Directed by Edward L. Cahn
Produced by Sam Katzman
Story and Screen Play by Curt Siodmak
Cinematography: Fred Jackman Jr.
Cast: Richard Denning (Dr. Chet Walker), Angela Stevens (Joyce Walker), Lane Chandler (Gen. Saunders), Charles Horvath (Creature), Michael Granger (Frank Buchanan), Gregory Gaye (Dr. Wilhelm Steigg), Pierre Watkin (Mayor Bremer), Tristram Coffin (District Attorney McGraw)
Creature With The Atom Brain (1955) is a sci-fi/horror picture from Sam Katzman. For some of you, that’s all you need to know. I’ve always found it a lot of cheesy fun, with some genuinely creepy moments.
An ex-Nazi scientist, Dr. Wilhelm Steigg (Gregory Gaye), has created a gang of radio-controlled zombies — with electrodes in their brains and atomic juice in their veins. Unfortunately, Steigg’s experiments were funded by Frank Buchanan (Michael Granger), a gangster who decides he wants to use the zombies for his own revenge.
Richard Denning is one of the authorities trying to get to the bottom of the strange killings and kill off the lumbering atomic monsters. (Isn’t he always?) It all climaxes with the atom-brain creatures battling it out with the cops.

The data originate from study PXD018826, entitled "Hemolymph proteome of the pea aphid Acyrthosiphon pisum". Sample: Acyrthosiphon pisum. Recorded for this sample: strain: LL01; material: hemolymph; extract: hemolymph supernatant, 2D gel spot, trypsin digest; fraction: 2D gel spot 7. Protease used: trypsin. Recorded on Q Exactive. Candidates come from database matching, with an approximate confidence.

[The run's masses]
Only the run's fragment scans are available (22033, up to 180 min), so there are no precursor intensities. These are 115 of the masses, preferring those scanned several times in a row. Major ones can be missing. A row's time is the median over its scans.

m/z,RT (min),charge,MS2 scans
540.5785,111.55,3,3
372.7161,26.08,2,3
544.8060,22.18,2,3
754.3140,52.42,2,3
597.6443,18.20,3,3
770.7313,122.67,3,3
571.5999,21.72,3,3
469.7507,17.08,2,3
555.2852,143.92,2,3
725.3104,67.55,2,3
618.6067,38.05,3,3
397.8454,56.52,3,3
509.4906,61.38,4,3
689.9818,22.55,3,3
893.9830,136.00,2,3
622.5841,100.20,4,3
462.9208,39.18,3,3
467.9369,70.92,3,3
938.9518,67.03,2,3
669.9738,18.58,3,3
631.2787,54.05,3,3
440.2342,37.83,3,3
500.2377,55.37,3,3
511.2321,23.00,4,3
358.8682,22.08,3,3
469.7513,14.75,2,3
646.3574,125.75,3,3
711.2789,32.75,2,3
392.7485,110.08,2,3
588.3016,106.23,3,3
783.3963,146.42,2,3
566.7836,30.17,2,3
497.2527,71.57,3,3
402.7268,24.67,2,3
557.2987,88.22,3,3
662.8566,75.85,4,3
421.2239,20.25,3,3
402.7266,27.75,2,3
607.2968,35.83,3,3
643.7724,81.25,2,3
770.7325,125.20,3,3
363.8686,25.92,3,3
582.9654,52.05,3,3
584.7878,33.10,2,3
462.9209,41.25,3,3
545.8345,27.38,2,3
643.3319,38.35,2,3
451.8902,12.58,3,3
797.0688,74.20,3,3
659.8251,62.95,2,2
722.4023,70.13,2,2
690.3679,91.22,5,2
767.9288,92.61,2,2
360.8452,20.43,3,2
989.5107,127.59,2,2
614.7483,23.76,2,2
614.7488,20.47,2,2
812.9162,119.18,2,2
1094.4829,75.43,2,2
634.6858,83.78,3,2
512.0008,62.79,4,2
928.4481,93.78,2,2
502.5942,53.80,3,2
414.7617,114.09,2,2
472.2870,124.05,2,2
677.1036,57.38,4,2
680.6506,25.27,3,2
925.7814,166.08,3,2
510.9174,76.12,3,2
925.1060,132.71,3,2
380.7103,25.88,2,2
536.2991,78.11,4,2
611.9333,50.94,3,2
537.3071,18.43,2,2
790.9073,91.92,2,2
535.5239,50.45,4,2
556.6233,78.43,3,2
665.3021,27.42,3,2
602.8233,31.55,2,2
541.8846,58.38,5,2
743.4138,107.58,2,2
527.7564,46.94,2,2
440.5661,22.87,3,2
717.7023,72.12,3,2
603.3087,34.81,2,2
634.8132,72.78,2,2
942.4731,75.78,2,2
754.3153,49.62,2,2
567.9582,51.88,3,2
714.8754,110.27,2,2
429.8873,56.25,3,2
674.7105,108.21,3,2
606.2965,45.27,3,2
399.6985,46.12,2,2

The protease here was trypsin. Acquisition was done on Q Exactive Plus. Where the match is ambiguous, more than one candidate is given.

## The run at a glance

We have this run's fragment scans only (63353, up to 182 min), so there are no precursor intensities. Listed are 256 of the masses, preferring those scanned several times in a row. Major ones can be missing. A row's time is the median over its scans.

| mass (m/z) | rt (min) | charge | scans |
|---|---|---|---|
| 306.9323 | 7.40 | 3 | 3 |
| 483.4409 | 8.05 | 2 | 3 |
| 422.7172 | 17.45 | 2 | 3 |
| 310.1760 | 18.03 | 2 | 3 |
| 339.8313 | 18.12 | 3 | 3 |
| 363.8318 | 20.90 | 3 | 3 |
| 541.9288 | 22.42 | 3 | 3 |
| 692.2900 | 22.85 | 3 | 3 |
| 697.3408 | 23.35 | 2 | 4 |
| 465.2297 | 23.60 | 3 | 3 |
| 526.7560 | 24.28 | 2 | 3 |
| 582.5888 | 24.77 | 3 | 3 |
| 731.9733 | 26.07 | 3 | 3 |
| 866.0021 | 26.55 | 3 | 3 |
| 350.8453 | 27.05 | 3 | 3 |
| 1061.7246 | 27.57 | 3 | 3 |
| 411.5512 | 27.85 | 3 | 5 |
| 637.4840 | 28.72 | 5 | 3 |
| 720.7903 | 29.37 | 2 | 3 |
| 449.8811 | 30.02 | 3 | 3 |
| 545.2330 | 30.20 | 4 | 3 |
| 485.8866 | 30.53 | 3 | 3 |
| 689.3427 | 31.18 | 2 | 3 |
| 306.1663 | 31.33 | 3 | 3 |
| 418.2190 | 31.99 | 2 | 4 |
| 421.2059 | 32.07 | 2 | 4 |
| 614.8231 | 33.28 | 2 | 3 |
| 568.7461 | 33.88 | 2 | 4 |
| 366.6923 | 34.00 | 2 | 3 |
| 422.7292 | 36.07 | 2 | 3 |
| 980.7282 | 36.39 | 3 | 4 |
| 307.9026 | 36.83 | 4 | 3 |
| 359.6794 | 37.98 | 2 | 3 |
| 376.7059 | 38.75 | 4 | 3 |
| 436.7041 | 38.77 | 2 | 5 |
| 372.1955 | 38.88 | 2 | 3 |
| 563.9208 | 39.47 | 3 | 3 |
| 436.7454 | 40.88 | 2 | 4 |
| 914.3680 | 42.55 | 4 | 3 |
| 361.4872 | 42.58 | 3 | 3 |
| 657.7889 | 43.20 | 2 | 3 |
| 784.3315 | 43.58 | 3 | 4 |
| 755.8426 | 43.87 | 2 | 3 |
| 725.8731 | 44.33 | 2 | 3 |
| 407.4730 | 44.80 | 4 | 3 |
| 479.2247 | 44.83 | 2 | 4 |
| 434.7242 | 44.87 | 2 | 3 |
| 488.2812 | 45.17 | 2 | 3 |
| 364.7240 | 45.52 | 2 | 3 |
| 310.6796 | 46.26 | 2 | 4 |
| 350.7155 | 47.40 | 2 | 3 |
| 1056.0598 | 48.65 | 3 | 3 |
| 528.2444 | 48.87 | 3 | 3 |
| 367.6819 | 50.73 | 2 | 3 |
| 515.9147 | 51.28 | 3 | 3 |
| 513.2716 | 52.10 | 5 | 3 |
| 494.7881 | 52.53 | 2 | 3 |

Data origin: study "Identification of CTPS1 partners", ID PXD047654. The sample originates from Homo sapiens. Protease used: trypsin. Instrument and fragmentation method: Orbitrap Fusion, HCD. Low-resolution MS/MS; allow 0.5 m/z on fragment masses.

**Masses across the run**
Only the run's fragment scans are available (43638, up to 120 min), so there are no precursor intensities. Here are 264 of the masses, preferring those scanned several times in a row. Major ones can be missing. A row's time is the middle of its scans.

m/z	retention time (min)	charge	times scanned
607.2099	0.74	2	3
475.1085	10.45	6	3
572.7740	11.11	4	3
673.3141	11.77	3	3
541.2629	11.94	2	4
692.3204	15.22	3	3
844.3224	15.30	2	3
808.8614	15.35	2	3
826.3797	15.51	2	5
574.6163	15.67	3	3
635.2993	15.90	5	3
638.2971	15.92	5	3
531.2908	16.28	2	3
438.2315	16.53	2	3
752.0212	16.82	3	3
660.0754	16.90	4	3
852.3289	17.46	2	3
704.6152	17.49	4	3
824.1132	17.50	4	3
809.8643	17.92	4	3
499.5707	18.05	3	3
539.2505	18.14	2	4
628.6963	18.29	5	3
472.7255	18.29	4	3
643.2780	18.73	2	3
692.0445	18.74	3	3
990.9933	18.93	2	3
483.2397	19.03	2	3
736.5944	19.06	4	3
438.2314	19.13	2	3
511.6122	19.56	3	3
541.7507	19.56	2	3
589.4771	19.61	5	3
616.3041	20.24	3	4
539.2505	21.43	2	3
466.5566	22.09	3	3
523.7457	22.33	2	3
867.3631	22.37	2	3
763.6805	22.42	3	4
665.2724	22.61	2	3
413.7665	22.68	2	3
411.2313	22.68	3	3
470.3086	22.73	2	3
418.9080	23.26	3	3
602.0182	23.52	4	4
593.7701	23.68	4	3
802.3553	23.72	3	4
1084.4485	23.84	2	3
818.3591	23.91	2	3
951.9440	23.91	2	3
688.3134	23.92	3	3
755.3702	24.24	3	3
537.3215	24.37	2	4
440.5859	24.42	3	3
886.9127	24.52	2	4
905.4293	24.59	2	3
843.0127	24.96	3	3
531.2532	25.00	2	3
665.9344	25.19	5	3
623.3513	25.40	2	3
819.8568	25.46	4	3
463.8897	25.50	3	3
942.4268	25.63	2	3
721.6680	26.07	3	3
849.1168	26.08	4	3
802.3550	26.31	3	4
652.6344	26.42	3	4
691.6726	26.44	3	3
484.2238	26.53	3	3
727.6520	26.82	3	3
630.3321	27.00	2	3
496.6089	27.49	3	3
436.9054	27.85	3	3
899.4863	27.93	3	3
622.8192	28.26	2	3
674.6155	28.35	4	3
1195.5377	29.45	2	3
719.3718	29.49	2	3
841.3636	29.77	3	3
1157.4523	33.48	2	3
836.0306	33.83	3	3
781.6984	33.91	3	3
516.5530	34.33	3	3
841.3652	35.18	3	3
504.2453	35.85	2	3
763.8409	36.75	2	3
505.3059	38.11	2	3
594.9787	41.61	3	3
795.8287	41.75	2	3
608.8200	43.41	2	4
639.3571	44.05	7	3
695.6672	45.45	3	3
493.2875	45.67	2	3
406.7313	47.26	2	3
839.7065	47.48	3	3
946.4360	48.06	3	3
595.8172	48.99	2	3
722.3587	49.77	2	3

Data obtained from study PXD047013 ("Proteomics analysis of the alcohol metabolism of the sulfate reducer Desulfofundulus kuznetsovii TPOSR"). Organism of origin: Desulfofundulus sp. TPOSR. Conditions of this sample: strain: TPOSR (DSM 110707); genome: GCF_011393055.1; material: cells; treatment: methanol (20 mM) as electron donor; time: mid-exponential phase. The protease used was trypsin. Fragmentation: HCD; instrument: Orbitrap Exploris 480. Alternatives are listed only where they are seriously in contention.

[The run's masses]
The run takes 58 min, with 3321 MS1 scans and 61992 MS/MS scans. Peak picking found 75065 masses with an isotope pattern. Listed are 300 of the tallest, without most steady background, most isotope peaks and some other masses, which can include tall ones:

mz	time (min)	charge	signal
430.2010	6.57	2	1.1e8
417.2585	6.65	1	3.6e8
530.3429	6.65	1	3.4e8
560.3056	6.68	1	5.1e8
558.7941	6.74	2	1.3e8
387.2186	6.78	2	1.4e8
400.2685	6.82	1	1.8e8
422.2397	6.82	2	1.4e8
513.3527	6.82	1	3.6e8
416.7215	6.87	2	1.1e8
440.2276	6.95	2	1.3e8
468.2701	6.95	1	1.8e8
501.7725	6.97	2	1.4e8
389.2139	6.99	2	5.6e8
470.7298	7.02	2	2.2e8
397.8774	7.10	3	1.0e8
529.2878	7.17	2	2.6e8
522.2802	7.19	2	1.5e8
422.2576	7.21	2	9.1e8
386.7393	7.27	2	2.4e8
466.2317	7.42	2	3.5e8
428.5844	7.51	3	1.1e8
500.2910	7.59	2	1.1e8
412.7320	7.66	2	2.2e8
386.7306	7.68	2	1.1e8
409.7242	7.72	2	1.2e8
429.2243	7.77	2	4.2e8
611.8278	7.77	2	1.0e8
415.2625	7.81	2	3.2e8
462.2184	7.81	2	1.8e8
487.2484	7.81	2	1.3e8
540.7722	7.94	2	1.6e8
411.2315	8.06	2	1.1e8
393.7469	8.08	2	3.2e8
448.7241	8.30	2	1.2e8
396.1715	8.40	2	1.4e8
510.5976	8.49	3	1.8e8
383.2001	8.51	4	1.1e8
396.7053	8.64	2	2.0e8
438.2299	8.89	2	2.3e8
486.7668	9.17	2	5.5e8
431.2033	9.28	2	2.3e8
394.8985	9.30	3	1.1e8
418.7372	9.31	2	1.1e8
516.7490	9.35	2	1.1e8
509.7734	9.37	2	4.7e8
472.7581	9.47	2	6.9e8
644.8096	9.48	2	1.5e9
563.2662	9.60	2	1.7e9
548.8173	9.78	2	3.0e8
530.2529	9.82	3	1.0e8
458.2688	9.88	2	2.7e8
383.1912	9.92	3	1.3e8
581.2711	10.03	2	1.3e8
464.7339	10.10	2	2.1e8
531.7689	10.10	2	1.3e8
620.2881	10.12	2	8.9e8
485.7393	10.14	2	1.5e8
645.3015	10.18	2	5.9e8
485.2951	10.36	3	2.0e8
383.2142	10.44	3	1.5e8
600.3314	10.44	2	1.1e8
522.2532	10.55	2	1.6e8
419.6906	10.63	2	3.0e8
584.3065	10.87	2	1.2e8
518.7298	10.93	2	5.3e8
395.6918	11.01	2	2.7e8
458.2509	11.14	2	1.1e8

Governor (on television): “As Governor, I am declaring a state of emergency. All police facilities have been alerted to prevent any further crimes by so-called atomic creatures.”
With Creature With The Atom Brain, we get another example of Edward L. Cahn’s solid B-movie work. I don’t think he ever made what would be called a really good movie, but he knew his way around this sort of thing — keeping things moving fast enough to keep you from realizing just how silly it all is. This one goes a step further, thanks to DP Fred Jackman Jr., to include some dark, creepy scenes of the zombies making their way toward their next victim. Cahn worked for Katzman’s unit a lot, and while he didn’t have the touch of Fred F. Sears, another of Katzman’s favorite directors, he made sure fans got plenty of what they came to see.
The new DVD from Mill Creek Entertainment, billed as a 60th Anniversary Edition, isn’t the picture’s first release. It was part of Columbia’s terrific four-movie Katzman set. This is the same transfer. Sharp as a tack, with superb contrast and clear audio. These movies, dumb as they may be, were made by real pros. Unfortunately, the transfer is full-frame instead of its original 1.85 framing. But it looks so good, and the price is right — so who’s complaining? If you like this kinda thing, I certainly recommend it.